I know this much is true: Someone, or a group of someones, individually or corporately decorated the lowest limbs of a winter-bare tree in my neighborhood during the week leading up to Christmas.
It was a simple gesture that I choose to believe has profound implications.
I live in a Fort Worth neighborhood that is bordered on one side by a greenbelt shadowing the banks of the Trinity River.
On any given day, a number of people walk, run and ride through it on their personal journeys toward wellness, relaxation, responsible pet ownership and myriad other goals, I’m sure.
Our family dog Memphis and I are regular visitors to this park and have been for years. We like it mostly for the trees that grow tall and strong in the rich river bottom soil.
The trees were among the major attracting features of the neighborhood 25 years ago when, as newlyweds, my husband and I bought the lot where we eventually built our home.
In fact, Memphis is the third golden retriever we’ve raised in that house, across the street from the park with all the trees that provide cooling shade in the summer, bright hues of red and gold in the fall and safe havens for squirrels that, in turn, have provided hours of entertainment for our dogs.
I know the space well.
Which is why this story struck me so.
In all the years I’ve walked that pathway, not much has changed. But on an afternoon in early December, Memphis and I made our regular turn into the park and hanging there on the branch of a live oak was one shiny Christmas ornament.
The sight of it caused me to stop and smile for just a moment with a “huh, that’s cool” type of reaction.
On the next afternoon, in the same spot, there were two ornaments. “Now this is getting fun,” I thought to myself.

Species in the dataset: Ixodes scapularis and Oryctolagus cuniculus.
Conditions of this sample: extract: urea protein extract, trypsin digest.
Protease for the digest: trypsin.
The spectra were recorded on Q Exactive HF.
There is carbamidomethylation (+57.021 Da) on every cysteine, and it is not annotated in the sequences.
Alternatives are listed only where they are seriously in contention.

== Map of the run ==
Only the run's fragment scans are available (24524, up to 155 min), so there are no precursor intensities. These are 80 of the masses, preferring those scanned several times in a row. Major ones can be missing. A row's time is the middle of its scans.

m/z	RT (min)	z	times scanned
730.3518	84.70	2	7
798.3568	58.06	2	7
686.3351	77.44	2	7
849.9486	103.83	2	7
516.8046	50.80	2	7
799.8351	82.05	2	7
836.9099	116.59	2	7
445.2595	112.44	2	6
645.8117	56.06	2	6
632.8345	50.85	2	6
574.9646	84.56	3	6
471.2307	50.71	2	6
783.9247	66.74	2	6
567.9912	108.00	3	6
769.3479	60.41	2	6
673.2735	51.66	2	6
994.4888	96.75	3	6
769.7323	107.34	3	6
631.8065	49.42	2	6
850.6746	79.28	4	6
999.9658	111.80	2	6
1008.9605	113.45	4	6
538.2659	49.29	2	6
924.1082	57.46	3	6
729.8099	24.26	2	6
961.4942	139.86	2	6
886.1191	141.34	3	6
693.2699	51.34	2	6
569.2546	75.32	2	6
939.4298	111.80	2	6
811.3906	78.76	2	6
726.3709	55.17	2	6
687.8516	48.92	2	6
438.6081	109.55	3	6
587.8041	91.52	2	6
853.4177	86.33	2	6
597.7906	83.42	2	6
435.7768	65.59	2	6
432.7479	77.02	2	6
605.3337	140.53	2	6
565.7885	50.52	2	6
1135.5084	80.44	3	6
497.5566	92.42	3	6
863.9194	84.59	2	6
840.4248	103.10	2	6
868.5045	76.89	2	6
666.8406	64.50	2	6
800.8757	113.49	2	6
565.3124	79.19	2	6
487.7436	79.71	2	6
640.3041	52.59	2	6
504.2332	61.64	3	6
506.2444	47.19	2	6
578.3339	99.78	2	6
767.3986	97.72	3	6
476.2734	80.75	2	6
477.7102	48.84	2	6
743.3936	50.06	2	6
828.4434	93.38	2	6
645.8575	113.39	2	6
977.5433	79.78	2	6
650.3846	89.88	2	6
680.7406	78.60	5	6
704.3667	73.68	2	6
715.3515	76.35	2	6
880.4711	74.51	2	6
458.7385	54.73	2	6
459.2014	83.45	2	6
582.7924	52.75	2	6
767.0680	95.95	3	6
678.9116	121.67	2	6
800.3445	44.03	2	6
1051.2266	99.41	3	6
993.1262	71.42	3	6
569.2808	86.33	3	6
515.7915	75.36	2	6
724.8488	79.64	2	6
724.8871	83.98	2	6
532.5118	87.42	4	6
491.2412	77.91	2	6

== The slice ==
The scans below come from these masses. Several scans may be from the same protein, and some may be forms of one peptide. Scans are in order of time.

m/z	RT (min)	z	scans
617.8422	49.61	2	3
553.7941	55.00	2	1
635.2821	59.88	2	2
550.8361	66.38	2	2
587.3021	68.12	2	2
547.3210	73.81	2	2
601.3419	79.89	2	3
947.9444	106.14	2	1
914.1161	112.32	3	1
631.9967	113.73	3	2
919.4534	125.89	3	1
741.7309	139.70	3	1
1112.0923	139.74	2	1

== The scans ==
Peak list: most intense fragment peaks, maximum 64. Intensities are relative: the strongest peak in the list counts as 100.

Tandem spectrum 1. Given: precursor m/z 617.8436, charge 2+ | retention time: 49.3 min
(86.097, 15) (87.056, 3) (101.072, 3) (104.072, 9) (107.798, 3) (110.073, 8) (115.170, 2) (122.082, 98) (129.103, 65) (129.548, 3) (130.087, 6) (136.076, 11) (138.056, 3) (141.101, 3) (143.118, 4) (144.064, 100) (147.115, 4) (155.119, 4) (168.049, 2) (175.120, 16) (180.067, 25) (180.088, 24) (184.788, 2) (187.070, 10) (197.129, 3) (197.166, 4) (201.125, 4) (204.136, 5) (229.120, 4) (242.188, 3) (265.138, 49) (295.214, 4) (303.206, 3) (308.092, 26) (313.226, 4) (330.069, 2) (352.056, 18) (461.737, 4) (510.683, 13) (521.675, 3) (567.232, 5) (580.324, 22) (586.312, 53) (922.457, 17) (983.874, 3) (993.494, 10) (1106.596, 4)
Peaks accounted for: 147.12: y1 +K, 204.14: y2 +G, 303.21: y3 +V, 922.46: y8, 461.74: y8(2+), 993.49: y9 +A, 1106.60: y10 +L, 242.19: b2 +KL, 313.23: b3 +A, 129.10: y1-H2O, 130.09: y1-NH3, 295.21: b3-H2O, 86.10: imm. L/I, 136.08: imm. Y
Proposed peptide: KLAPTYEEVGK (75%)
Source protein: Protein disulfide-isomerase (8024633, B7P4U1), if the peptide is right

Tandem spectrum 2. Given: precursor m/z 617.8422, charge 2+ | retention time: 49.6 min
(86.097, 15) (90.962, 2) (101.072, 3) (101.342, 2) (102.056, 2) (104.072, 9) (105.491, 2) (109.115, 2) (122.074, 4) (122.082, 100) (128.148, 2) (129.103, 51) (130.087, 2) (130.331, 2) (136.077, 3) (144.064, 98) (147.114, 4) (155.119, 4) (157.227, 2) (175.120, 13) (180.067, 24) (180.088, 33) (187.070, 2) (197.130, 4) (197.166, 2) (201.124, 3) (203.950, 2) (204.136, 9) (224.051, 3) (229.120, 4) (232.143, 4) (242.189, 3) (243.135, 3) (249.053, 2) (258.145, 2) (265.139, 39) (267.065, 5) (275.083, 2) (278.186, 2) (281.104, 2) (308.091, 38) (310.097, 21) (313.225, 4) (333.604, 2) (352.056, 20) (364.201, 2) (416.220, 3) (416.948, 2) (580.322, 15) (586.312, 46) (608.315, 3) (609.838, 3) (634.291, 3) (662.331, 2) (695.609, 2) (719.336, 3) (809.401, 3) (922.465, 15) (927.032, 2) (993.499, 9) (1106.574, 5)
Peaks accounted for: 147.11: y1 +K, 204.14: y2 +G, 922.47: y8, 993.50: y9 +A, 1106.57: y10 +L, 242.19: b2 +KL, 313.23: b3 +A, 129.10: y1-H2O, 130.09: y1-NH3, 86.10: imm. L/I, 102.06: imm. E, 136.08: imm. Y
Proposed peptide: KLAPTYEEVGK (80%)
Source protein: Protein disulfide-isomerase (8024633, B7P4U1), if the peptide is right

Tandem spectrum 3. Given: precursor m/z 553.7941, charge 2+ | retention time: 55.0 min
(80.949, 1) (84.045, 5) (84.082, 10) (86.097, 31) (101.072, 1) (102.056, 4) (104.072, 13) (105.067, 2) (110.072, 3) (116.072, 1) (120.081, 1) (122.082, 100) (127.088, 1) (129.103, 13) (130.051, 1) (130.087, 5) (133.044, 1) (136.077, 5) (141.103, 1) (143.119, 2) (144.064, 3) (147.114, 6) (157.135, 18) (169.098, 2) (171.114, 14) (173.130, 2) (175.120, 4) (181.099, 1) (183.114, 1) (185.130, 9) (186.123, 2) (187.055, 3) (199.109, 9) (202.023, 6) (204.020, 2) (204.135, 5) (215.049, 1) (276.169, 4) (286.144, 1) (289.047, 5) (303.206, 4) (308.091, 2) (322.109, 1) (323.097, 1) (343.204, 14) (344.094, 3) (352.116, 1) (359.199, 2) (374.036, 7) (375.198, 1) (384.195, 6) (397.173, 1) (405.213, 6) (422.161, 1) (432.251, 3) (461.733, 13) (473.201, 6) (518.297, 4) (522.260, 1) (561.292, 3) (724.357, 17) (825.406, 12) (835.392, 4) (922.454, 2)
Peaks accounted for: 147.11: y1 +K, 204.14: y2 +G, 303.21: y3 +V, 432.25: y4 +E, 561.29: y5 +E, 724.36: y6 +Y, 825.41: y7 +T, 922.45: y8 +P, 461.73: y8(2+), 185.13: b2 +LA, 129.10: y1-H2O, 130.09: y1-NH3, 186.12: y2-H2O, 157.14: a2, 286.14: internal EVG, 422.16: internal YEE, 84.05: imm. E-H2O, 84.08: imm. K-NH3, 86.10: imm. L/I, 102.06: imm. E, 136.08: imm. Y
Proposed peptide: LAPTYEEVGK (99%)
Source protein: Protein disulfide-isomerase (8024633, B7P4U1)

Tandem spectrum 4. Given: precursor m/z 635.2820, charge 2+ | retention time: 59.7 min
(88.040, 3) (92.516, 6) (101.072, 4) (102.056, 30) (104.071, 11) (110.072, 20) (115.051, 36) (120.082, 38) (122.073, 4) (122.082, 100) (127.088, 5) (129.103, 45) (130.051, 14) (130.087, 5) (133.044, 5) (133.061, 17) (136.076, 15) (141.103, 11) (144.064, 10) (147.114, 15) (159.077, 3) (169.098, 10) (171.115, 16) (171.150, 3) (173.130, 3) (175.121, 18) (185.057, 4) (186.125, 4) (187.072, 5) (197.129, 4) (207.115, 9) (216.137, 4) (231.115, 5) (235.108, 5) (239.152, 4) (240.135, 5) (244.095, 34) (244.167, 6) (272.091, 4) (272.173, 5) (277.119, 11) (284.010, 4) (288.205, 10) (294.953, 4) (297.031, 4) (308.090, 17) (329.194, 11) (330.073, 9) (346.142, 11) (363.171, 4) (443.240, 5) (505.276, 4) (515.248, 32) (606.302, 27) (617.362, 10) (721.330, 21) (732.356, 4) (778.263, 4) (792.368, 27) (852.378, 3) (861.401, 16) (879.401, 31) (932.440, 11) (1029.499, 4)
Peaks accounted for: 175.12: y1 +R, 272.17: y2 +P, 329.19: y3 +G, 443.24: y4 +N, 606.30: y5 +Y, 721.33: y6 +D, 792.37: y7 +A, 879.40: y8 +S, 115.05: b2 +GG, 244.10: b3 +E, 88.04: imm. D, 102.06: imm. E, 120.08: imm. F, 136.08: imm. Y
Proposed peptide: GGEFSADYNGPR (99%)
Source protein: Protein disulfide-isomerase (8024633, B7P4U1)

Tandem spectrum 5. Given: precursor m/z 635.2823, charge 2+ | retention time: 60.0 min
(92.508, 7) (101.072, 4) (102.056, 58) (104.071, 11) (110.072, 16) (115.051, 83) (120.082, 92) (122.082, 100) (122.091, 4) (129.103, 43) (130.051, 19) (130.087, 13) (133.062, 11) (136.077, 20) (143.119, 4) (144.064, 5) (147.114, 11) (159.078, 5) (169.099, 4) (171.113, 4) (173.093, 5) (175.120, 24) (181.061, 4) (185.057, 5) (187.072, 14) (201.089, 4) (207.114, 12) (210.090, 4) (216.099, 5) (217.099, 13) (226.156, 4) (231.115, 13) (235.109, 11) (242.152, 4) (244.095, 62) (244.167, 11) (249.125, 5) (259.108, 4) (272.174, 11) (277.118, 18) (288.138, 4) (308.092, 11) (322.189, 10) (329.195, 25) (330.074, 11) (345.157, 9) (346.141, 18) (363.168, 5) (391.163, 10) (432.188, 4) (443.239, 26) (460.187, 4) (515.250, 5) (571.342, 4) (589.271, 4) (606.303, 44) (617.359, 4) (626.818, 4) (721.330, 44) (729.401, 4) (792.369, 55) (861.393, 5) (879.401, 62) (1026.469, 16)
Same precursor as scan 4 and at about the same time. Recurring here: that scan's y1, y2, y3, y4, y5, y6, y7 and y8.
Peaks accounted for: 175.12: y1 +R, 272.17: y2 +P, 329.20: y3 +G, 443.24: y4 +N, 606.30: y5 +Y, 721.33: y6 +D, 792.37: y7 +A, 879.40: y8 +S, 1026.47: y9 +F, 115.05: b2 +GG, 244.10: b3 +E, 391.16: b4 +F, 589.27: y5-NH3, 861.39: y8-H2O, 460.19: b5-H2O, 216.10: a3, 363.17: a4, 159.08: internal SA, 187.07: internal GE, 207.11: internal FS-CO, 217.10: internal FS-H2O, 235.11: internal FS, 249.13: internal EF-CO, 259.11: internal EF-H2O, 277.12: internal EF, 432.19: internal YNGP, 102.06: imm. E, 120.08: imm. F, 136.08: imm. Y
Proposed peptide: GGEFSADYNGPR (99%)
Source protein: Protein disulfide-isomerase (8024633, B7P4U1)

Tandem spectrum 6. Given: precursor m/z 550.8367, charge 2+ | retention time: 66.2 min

But a few days later, the wind or passersby got the best of the kind gesture and left only glistening bits of broken glass on the sidewalk below.
I thought nothing more, other than what a delightful random act that had been.
But random acts sometimes catch on and become deliberate deeds.
A few weeks later, in the final days leading up to Dec. 25, I noticed as I drove home late one afternoon that those two original ornaments had been replaced by almost a dozen glittery balls and one candy cane.
These ornaments hung from the branches of a different host, a cedar elm in clear view of runners and cyclists and anyone driving by.
These few naked boughs were now adorned like a naturalist’s centerpiece at a banquet for giants, greeting all who entered the neighborhood with a cheerful welcome.
And just when I thought it couldn’t get any sweeter, on Christmas night the limbs were lit with a single strand of white lights.
Personally, I am, as they say, “in a good place.” My marriage continues to enrich me deeply, my children are happy and healthy, I have a new career that shows promise and I live in a safe, peaceful area with nice neighbors.
But I know many approached this holy season with hearts weighted by health concerns, job uncertainties, relationships at risk, and in mourning for those lost this year or elsewhere at this time.
For those whose sadness is as constant as skin, I fervently hope they were as privileged as I to encounter a moment or two of whimsy that made them smile and appreciate beauty in an unexpected place — and that the memory of that very smile will become something they can relive at any moment in the coming year when a bit of whimsy is needed to fend off impending darkness.
As we approach Epiphany on Jan. 6 and consider new year’s resolutions, I will keep that decorated tree on the front of my consciousness as a reminder to remain optimistic in the midst of bleakness, to take joy in spreading anonymous cheer, to appreciate moments of unexpected sparkle and to act even when I can’t predict the final outcome.
Teresa Argenbright is a freelance corporate and non-profit writer and a longtime resident of Fort Worth. www.teresaargenbright.com